Do private equity firms go too far?
Presidential hopeful Mitt Romney has released his tax returns.
Jeremy Hobson: The plan John was just talking about is a fitting end to a week, in which the whole idea of downsizing came under the microscope. Not downsizing in the public sector, but in the private sector. I'm talking about the attacks on Republican presidential frontrunner Mitt Romney's time at Bain Capital, a private equity firm that made its money by taking over companies and cutting costs -- often in a painful way.
Chris Low is chief economist with FTN Financial. He's with us live from New York as he is every Friday. Good morning, Chris.
Chris Low: Good morning.
Hobson: I want to start with a clip from an anti-Romney video that is running in South Carolina this week, with very sad stories of people who were laid off from companies taken over by Bain while Romney was in charge.
Ad: Their livelihoods was there. They were making a good wage. And this company comes in and they knocked it all the way. They knocked their wages down. They take their jobs away. And then eventually, they close the plant.
All right, so Chris, a very sad story from a woman who was laid off. And I want to ask you: are the things that private equity firms like Bain do necessary in our economy, or is this needless cruelty?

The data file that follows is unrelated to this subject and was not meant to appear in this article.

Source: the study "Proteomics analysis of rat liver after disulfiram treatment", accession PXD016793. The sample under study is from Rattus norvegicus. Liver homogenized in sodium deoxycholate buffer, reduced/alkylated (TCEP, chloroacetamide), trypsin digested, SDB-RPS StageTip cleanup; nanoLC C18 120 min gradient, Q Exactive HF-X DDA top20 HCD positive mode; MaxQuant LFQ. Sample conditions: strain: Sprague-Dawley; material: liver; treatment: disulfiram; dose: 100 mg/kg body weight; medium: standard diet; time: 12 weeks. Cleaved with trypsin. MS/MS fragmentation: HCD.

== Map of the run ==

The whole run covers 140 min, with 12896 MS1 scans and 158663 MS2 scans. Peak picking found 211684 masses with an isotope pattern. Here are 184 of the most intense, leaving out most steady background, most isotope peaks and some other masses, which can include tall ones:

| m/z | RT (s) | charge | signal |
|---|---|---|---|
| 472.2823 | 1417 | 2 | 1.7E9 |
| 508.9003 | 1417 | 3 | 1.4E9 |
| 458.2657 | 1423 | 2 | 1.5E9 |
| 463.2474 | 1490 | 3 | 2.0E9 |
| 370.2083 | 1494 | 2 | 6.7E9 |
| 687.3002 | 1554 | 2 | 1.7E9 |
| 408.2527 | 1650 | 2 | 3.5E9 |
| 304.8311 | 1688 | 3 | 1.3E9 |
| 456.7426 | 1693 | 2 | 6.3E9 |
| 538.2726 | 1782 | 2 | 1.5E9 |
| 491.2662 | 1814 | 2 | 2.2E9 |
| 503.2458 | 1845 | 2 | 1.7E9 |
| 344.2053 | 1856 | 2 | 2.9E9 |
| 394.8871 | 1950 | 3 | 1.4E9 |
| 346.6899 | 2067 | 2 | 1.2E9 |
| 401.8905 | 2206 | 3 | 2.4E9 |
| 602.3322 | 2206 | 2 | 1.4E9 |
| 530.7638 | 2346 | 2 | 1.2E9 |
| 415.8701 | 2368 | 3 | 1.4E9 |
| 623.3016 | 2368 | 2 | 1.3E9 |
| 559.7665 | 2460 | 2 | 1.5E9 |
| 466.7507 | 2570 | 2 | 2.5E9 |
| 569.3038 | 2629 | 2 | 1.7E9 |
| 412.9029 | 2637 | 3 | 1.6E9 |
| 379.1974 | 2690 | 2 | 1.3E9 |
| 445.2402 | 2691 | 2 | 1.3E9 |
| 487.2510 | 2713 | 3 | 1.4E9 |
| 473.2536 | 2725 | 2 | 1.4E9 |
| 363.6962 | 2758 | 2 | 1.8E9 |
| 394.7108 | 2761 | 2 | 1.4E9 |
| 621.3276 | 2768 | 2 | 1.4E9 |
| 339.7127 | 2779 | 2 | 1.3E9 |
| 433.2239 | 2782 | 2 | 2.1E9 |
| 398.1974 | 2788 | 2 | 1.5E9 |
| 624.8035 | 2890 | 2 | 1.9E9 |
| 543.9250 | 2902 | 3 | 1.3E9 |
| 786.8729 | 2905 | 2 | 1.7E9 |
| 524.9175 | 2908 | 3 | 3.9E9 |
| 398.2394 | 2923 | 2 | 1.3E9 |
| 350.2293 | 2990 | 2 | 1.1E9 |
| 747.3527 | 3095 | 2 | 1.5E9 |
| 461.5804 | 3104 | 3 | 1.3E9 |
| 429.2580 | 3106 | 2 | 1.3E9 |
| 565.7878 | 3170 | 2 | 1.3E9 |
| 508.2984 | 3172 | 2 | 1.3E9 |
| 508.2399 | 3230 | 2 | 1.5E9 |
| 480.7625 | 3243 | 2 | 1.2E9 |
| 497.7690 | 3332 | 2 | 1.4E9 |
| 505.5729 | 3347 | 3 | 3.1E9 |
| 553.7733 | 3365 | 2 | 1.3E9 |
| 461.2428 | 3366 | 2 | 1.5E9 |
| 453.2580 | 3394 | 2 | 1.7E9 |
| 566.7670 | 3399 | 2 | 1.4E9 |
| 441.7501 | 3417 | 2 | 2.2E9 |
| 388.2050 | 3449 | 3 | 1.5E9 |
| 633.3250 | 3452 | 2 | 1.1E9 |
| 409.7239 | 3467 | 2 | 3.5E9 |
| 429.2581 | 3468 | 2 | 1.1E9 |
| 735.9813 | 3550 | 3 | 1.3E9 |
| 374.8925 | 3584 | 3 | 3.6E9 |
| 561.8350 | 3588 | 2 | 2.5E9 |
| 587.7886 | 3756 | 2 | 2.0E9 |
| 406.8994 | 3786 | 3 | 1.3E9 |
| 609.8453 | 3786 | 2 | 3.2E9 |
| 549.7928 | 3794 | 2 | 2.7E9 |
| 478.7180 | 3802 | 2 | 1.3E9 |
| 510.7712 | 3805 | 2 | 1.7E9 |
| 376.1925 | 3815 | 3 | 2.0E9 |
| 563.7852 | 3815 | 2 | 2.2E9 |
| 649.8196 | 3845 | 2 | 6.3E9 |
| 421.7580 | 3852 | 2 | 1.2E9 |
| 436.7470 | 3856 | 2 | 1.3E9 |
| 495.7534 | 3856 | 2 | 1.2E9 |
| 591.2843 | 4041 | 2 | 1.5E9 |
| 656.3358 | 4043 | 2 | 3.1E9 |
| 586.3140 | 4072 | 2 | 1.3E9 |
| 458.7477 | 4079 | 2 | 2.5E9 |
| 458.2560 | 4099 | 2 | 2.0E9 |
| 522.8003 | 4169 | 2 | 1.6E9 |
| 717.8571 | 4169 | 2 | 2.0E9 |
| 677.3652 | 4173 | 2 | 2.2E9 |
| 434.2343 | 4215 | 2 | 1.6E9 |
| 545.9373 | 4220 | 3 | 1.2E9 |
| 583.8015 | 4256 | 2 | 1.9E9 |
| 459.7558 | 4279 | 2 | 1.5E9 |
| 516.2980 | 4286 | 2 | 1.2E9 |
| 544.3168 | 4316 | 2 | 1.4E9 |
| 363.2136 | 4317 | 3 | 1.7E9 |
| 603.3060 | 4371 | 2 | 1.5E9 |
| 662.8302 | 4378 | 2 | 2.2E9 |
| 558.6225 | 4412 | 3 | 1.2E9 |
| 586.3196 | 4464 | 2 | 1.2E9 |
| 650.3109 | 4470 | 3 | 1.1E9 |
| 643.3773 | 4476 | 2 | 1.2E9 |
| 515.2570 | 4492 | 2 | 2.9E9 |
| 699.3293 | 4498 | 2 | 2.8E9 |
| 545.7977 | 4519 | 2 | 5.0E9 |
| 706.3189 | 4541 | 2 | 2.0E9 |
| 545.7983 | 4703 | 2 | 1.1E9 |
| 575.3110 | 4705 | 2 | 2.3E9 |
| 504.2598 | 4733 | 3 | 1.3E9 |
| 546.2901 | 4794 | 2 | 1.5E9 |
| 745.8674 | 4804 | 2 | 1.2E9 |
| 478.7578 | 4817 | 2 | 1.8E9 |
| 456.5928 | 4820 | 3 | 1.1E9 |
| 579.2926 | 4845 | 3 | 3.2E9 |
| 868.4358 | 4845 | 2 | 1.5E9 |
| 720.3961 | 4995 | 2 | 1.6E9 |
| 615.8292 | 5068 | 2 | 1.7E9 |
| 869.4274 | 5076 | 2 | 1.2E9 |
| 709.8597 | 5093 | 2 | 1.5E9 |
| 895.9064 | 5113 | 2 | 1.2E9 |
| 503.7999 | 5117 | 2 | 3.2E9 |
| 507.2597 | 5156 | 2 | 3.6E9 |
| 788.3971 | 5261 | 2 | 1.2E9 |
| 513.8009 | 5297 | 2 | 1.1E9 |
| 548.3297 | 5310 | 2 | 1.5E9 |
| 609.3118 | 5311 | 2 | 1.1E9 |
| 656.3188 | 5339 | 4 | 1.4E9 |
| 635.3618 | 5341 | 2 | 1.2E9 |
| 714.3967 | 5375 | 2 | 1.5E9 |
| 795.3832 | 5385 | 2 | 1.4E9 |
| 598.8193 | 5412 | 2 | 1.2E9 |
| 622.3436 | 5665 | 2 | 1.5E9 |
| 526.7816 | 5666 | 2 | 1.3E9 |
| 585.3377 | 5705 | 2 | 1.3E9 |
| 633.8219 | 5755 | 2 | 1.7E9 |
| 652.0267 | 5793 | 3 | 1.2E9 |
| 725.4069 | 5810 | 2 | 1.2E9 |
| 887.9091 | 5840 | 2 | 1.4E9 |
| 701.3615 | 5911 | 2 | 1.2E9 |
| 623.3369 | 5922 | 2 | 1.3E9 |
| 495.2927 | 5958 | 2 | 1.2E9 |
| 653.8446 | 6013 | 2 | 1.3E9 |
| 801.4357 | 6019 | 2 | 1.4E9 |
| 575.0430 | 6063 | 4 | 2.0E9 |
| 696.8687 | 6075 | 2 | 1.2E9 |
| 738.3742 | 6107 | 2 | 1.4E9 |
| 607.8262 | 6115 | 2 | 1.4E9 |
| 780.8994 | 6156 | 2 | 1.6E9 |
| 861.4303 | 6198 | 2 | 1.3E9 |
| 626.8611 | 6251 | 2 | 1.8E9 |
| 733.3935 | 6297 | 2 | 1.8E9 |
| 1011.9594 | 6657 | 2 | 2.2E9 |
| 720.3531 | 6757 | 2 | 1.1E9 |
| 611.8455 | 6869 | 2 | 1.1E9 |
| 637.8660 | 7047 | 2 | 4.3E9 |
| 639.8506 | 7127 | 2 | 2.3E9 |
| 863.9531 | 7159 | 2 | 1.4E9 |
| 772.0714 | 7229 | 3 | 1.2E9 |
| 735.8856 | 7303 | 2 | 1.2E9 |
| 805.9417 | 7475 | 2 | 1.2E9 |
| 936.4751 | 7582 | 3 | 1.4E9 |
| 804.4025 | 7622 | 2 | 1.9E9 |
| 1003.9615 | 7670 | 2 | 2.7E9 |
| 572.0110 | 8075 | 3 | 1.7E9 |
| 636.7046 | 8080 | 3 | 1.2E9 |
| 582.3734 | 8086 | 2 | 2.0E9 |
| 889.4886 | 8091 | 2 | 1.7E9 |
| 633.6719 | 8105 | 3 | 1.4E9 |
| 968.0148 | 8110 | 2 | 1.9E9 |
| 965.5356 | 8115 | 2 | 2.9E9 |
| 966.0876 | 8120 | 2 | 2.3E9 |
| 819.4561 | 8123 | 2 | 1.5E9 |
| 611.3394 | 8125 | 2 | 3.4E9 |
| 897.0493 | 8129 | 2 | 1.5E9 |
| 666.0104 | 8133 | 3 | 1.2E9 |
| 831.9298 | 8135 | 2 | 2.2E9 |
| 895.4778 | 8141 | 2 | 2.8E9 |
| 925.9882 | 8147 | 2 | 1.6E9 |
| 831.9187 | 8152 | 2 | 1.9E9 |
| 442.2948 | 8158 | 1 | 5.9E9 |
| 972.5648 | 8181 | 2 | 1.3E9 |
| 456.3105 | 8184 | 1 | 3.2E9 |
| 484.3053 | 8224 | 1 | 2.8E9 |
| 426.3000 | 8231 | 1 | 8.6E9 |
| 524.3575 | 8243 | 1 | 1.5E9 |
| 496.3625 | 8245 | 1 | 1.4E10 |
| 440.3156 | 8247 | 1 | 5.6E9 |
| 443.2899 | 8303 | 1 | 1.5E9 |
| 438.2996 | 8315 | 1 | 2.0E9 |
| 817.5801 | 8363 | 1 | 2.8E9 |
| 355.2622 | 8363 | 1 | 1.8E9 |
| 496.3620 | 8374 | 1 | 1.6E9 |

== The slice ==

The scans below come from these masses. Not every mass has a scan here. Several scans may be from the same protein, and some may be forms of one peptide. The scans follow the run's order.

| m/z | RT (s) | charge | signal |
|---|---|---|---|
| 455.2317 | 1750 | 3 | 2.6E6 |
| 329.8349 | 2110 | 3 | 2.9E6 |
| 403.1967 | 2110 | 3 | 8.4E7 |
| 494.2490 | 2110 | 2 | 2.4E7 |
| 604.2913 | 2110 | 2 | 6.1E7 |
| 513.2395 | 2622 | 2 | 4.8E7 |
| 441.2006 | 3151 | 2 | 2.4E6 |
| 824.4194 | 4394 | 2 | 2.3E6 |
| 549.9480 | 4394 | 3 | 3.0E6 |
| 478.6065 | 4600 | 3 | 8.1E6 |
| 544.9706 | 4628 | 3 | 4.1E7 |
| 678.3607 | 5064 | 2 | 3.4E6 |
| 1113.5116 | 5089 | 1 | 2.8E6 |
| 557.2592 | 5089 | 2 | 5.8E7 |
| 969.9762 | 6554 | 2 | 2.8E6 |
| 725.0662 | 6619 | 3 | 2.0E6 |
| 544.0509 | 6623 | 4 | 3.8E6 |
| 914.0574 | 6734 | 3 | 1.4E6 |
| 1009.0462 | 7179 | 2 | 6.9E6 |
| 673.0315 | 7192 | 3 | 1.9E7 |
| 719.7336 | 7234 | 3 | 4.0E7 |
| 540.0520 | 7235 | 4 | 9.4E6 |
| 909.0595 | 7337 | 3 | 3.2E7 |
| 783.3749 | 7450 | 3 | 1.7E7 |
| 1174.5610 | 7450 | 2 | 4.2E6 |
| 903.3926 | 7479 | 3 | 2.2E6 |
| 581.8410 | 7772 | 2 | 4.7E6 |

Low: Yeah, this is sort of the nature of the business cycle. It's what economists call "creative destruction" -- and I guess that's why we get called "dismal scientists." It's the ugly side of markets, which is that capital often ends up in places where it cannot earn a return, and we go through a process of ultimately having to cut those areas back. It is painful, it is ugly -- but by freeing up the capital, it can be put to work in other places -- hopefully creating jobs elsewhere.
Hobson: I think the other thing that people get so angry about, though, when they hear about these kinds of things is that as these private equity firms are shutting down businesses, often the people in charge of them are making hundreds of millions of dollars.
Low: That's right. And I think there's two things to think about there. One of them is that the investors in that company, ultimately, if the company's not profitable -- and it's not profitable forever -- the company's going to go out of business. They'll be no return on investment.
They're willing to pay a lot to someone who can come in and turn that around. Whether it's too much -- you know, that's something the voters have to decide. Whether the right cuts are made or it's fair, I think we're going to have a long discussion about this, as long as Romney's the frontrunner.
Hobson: Chris Low, chief economist with FTN Financial, thanks so much.
Low: Thank you.